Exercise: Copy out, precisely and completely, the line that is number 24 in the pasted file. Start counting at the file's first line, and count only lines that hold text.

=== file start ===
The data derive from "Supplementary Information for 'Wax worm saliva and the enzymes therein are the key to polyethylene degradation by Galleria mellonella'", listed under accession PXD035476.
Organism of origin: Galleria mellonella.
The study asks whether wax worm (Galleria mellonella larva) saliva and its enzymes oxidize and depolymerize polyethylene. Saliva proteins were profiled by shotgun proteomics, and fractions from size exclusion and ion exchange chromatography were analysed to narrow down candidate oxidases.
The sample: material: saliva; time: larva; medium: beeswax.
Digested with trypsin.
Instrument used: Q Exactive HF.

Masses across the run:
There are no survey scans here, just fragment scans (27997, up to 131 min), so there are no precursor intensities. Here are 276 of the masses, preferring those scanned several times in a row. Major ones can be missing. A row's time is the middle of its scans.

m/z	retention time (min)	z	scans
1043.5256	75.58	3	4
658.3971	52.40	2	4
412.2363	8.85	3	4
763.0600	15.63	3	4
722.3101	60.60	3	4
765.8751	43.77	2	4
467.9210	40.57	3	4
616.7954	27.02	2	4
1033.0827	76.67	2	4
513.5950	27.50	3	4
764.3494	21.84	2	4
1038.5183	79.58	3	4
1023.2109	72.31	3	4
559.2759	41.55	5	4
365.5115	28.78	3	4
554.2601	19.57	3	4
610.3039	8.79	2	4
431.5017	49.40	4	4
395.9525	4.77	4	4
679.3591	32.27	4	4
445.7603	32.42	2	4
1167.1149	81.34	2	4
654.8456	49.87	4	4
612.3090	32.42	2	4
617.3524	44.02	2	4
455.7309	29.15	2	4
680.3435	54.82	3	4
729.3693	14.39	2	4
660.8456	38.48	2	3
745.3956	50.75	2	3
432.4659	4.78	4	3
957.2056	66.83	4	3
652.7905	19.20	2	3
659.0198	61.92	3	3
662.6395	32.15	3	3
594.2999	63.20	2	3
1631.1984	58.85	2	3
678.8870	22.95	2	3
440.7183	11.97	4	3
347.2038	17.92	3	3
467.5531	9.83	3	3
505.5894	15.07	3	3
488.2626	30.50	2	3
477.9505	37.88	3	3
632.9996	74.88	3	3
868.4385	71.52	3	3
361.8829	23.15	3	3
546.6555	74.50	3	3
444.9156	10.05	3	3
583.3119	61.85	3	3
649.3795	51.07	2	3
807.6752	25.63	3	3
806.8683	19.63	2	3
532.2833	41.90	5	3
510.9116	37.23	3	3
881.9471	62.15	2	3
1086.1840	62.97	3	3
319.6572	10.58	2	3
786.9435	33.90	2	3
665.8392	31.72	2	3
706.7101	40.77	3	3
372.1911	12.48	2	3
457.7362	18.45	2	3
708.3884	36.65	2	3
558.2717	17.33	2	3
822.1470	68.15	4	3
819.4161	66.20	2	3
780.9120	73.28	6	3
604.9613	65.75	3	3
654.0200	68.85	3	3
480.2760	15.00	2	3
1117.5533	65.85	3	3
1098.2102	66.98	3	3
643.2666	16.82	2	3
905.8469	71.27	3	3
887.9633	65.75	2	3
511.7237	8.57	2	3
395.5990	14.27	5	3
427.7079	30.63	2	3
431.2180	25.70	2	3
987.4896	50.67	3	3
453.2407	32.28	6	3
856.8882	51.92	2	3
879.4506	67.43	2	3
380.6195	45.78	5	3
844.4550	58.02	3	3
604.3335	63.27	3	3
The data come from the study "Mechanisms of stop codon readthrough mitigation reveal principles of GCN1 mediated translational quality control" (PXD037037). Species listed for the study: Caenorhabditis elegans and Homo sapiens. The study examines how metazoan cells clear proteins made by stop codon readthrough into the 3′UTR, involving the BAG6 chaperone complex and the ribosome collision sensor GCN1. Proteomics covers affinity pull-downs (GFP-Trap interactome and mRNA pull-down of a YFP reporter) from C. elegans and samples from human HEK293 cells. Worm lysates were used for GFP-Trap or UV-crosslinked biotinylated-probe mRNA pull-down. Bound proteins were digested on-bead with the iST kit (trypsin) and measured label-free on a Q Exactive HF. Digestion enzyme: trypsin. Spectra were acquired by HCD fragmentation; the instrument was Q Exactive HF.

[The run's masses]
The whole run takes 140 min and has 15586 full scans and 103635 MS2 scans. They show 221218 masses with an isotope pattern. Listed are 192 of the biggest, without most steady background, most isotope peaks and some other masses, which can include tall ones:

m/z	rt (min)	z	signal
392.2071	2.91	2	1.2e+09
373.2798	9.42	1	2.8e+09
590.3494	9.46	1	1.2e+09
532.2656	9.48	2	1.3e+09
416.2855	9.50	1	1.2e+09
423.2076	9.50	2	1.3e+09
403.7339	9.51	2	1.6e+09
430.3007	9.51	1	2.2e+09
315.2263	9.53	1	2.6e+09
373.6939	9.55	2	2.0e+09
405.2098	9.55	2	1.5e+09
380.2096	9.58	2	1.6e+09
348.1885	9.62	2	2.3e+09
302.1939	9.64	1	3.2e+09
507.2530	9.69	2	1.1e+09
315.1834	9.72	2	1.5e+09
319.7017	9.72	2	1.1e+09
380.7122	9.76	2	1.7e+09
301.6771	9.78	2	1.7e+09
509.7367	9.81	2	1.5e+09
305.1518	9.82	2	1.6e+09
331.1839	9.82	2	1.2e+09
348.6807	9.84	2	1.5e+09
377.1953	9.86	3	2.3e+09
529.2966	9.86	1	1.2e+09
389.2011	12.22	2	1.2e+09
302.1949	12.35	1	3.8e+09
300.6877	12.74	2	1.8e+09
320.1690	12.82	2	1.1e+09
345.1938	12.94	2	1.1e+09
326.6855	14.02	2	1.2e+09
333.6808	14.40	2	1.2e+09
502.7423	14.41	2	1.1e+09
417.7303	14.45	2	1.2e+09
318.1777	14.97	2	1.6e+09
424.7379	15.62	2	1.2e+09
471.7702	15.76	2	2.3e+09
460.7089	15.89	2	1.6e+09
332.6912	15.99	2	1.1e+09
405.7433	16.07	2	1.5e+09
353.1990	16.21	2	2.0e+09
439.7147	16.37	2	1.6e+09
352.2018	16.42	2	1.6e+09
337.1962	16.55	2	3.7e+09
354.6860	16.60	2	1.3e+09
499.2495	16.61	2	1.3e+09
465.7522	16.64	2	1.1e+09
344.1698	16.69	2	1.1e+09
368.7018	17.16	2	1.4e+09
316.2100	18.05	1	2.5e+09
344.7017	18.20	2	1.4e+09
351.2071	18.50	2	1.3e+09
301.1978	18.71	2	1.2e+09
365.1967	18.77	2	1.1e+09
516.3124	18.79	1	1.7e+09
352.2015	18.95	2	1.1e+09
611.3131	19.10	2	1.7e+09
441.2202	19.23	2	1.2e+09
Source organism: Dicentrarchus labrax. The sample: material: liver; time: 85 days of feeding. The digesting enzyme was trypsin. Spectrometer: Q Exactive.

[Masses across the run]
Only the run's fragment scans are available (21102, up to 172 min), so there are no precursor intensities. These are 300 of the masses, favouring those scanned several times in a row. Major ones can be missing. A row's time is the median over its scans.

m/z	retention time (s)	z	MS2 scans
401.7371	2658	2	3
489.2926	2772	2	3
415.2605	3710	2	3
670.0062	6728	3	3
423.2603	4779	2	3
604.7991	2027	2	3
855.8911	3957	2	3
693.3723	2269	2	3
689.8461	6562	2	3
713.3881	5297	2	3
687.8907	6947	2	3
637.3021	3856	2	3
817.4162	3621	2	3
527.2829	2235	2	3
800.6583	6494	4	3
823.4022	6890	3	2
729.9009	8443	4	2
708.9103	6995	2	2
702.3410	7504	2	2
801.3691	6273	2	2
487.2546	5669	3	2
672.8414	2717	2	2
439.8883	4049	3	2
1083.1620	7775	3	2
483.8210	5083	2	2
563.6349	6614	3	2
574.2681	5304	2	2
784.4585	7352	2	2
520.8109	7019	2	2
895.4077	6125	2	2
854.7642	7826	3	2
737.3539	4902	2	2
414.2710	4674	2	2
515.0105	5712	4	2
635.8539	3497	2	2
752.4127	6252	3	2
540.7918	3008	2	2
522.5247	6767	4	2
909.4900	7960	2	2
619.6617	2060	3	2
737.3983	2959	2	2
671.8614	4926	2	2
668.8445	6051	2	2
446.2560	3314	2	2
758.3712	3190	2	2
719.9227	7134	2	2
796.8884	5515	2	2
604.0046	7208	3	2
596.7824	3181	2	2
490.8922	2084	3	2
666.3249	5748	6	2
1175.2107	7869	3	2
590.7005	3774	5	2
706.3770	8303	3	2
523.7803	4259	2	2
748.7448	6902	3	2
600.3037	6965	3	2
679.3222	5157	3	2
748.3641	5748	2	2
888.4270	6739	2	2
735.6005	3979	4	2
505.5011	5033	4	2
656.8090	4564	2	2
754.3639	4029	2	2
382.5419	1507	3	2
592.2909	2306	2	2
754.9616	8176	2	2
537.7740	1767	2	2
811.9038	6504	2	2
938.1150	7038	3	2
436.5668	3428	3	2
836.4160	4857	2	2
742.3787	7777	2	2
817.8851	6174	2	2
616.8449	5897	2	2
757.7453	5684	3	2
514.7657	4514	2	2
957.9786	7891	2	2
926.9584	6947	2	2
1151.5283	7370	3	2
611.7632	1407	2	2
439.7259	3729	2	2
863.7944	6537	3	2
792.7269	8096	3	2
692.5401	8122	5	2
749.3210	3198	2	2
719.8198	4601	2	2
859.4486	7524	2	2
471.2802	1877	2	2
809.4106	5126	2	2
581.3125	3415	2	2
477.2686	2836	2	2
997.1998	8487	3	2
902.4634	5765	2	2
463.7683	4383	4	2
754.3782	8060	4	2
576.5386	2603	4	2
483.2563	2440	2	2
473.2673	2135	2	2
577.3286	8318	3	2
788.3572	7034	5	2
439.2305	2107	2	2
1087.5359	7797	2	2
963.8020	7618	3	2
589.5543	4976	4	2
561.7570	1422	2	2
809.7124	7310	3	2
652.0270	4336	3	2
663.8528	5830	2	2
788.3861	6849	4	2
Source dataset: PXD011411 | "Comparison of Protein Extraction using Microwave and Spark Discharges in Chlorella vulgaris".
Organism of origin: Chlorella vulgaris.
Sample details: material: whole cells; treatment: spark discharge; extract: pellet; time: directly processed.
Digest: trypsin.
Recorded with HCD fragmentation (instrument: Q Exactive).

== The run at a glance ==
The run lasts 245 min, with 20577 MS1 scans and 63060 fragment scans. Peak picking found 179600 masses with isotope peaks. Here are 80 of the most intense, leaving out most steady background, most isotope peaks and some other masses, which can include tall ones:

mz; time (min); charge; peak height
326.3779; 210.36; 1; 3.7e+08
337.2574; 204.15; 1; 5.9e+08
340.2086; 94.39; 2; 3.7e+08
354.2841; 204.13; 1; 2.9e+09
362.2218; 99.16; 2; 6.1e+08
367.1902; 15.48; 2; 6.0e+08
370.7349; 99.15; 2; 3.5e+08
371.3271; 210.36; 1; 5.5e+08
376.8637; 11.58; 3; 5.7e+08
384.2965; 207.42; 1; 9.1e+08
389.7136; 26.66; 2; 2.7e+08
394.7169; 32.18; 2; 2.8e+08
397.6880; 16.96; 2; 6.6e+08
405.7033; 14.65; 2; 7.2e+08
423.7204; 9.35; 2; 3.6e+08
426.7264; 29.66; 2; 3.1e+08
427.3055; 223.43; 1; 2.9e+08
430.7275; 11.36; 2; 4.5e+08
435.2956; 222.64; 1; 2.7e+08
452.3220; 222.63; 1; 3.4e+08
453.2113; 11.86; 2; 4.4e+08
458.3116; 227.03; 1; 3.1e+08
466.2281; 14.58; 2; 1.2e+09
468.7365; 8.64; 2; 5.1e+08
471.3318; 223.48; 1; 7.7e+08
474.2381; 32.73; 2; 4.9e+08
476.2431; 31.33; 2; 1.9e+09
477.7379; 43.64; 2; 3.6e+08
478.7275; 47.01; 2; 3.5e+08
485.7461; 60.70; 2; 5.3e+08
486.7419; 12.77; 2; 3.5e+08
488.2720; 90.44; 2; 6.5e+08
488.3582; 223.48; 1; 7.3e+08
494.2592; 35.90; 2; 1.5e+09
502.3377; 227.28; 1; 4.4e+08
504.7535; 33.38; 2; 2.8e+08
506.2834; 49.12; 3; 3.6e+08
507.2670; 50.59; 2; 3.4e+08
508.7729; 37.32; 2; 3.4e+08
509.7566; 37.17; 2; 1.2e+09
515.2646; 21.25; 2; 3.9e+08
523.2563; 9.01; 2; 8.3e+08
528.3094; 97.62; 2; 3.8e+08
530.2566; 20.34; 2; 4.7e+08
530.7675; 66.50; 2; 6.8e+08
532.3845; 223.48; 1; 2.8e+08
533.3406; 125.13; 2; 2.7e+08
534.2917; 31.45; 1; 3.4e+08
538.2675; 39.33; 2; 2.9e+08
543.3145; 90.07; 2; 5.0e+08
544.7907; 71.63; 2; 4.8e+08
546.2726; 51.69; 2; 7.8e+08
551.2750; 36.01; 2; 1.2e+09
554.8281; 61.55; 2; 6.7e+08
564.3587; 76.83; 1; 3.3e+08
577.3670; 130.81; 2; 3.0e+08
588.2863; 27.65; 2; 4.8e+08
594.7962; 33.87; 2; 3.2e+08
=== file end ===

365.5115	28.78	3	4